This is interesting, a dozen years ago I used to deal with a woman at the Smithsonian named Arwen. She had a last name that sounded like it was Lord of the Rings-esque as well.
P.S. I love your site, I’ve been following you for a while now, keep up the good work!
P.P.S. In the course of my work I ran into a boy whose first name was 35 letters long. Have you ever run across Mohawk names before?
The dwarven names Dain, Thorin and Balin also made it into the SSA lists, but not Gimli. And Beren (from the Silmarillion, but mentioned in LOTR) occurs since 1980.
Frodo was a legendary danish king, and variation of that name like Frode are popular in Norway, but in not the USA.
The trick with Arwen is that you can always claim that it is a traditional welsh name … and Tolkien loved the sound of welsh.
Kenzie, thanks! :) I’ve read a bit about Mohawk names before, but I’ve never written a post about Mohawk names here. Do you happen to remember his name?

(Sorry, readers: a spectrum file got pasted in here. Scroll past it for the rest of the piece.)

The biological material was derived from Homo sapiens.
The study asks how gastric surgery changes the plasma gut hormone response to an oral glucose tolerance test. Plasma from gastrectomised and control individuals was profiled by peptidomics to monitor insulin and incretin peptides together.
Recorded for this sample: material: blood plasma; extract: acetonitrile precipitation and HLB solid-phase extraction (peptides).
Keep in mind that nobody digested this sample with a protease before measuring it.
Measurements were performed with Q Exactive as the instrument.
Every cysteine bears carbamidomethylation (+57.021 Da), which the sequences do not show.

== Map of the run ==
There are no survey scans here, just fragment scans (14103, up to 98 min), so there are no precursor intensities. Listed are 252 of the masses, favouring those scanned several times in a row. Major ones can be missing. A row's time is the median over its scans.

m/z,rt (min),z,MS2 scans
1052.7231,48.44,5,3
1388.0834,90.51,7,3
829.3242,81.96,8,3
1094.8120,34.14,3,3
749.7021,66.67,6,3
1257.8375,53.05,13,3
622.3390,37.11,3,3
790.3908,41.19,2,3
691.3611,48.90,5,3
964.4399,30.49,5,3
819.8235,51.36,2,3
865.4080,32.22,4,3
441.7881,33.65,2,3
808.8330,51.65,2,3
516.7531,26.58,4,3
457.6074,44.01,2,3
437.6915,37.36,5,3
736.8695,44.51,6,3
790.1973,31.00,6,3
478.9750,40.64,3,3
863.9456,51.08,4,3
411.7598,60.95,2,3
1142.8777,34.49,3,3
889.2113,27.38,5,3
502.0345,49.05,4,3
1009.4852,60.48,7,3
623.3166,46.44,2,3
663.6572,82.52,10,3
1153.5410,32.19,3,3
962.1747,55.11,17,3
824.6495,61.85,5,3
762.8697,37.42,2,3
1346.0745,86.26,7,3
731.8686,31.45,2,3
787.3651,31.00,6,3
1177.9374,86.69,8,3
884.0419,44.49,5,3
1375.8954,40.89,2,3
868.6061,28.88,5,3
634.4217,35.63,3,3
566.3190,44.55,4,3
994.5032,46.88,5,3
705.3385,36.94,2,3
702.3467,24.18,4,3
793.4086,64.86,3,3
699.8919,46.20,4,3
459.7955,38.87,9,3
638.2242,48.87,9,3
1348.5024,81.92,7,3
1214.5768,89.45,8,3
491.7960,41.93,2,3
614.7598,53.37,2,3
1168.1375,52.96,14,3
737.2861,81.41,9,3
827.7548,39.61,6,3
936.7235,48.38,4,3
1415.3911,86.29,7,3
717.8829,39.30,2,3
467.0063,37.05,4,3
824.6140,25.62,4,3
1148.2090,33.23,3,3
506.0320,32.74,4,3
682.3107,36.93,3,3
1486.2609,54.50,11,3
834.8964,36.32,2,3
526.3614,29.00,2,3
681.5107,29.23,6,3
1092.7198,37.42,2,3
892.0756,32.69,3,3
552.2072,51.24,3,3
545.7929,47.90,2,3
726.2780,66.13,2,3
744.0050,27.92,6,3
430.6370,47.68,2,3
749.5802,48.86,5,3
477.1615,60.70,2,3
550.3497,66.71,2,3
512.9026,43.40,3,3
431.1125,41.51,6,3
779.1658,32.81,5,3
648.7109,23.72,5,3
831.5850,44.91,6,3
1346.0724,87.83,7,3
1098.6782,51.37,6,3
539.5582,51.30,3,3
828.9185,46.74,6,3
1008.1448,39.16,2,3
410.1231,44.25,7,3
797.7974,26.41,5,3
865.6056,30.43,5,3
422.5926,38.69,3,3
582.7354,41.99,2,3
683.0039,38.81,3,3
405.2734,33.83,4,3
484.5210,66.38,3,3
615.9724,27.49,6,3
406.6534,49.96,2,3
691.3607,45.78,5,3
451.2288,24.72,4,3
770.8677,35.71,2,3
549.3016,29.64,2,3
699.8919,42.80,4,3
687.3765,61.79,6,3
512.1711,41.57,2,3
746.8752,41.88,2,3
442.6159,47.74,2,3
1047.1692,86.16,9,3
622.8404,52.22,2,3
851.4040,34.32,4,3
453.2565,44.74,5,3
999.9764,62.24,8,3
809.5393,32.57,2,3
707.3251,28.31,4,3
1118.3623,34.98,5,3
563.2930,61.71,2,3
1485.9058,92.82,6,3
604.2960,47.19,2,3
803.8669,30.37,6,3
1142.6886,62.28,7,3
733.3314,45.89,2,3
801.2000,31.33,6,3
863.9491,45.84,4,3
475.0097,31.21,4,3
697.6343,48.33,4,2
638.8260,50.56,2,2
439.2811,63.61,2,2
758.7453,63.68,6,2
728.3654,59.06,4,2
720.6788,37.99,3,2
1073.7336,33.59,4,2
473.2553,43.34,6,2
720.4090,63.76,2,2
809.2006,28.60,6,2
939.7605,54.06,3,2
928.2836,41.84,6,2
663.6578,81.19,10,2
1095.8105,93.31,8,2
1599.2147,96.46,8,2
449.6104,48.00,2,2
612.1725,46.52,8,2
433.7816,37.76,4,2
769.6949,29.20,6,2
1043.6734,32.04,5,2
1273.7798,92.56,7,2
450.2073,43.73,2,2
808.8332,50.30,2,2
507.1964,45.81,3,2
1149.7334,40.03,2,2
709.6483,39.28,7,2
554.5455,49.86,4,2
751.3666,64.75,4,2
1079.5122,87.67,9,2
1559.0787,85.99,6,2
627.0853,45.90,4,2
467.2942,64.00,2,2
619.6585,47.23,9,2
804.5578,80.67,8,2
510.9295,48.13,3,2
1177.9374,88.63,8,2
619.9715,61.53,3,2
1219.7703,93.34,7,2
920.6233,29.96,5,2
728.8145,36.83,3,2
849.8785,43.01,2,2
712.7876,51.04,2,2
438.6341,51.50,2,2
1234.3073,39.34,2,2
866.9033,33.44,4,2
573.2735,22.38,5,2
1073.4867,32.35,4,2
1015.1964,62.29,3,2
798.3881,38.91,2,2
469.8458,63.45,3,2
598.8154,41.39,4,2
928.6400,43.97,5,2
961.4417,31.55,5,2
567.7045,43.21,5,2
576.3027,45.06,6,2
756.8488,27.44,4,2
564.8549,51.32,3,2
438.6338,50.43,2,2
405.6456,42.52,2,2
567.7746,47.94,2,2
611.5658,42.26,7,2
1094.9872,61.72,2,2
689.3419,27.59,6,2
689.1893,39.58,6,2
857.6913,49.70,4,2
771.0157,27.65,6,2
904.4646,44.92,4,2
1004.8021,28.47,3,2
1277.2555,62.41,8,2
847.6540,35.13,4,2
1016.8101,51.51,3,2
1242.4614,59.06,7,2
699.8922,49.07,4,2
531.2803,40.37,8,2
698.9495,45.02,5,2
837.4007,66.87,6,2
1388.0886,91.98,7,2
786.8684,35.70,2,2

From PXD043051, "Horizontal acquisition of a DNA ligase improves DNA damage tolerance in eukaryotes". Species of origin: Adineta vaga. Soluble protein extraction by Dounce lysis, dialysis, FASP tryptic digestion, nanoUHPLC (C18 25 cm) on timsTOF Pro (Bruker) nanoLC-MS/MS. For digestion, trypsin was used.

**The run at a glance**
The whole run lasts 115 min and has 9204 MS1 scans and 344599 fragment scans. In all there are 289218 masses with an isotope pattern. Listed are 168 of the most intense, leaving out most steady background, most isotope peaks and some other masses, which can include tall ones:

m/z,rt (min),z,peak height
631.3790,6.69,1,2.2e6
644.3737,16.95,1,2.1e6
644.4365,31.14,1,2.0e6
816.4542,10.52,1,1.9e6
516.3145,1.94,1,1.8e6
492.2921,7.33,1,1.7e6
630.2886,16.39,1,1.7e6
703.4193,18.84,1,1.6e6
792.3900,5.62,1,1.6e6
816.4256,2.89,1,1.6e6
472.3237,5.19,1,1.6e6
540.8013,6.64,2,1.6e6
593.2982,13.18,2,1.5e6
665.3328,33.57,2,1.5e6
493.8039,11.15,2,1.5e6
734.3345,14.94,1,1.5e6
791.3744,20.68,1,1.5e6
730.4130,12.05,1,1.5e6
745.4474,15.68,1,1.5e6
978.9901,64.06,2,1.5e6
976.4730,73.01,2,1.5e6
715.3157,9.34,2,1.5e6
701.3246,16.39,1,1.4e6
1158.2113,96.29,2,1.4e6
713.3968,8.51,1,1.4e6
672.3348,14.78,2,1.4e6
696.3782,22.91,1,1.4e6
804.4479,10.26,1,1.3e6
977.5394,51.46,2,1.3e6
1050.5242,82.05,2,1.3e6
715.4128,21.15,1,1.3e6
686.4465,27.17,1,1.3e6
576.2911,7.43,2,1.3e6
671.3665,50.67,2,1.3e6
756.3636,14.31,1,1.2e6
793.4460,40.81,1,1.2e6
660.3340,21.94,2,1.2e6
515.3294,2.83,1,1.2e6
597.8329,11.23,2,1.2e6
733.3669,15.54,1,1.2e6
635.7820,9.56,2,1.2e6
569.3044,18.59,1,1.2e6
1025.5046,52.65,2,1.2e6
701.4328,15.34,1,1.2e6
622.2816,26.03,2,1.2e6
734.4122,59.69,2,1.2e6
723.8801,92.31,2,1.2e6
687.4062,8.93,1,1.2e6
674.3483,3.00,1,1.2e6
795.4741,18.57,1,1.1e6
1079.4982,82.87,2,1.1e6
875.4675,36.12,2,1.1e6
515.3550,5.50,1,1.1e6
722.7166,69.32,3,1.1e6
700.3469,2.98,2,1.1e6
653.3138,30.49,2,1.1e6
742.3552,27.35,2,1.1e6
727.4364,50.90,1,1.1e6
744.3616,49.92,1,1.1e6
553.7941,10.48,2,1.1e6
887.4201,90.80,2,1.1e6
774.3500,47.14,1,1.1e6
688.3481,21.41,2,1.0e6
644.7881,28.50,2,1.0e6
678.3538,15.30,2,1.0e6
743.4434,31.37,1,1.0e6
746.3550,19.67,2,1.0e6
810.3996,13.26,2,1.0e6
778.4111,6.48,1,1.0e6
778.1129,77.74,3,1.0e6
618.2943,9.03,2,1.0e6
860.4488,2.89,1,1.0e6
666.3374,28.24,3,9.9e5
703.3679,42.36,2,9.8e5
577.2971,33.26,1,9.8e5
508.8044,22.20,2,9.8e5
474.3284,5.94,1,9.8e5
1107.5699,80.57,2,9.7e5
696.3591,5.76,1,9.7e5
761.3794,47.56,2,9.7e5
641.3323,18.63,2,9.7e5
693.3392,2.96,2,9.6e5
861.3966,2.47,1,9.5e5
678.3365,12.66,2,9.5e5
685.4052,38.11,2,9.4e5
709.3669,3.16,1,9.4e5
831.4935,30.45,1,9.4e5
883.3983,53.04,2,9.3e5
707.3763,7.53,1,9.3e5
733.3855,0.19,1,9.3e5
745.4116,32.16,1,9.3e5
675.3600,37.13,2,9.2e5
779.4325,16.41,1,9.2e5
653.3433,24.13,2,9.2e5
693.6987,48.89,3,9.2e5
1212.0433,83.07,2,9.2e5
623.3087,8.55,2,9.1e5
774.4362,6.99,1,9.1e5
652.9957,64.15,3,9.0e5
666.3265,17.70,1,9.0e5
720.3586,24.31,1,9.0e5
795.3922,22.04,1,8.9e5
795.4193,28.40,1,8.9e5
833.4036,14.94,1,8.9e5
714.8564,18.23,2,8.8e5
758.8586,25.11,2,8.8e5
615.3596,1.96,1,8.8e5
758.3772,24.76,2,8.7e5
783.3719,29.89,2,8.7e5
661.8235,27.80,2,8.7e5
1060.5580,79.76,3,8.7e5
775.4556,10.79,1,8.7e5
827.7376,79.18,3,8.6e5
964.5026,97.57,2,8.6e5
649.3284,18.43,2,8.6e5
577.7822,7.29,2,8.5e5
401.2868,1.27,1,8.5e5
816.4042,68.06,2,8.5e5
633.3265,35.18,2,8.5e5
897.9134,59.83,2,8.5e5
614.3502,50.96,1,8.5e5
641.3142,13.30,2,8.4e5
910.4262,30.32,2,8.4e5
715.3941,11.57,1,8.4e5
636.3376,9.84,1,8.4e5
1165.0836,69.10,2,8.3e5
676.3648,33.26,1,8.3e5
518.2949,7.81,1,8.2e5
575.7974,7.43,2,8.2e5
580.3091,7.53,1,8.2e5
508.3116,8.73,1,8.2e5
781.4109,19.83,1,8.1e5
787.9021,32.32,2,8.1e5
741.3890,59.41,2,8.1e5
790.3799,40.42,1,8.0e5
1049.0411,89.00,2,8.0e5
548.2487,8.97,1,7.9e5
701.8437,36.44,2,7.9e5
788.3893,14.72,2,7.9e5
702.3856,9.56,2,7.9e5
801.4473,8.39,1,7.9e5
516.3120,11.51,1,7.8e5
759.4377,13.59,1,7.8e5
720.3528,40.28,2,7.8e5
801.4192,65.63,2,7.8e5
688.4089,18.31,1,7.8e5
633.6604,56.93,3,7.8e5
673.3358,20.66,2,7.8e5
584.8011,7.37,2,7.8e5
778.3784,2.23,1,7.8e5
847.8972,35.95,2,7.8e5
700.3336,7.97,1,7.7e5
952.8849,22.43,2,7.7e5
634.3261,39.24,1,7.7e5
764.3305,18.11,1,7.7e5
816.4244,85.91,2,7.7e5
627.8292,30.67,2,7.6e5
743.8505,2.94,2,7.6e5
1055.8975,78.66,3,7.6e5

elbowin, thanks for the extra info!
I think that trick for Arwen would have worked better before the movies came out. :)
And here is a name with an anti-Tolkien pattern: Bilbo was in the SSA statistics from 1910–28, and never appeared again.
Maybe the Hobbit films change this?
P.S. The name Rohan (traditional scottisch or indic) may also been boosted by LOTR.
Just spotted an article about a NZ writer named Eowyn nearly four decades ago–long before the name became trendy.
“When Eowyn Ivey’s mother named her after a character in The Lord of the Rings 39 years ago, few recognised the fact.”
The rest here: Eowyn Ivey’s fantasy story, The Snow Child
My daughter is named Arwen Lothlorien (first and middle name) and has not chosen to change her name in her 36 years. She had another Arwen in her middle school class, and a colleague of mine named his daughter Arwen the same year.
Thorin is really taking off just now, it has increased from 2012 to 2014 from 31 via 73 to 112 baby boys.
My son is Samwise :) , Samwise Abraham Ginting.
My daughter is Lórien (born 2015). We are both Catholic and LOTR fans, so Lórien worked as it is also an alternative spelling for Saint Laurence (laurent, lorien – e.g.San Lorien, Spain).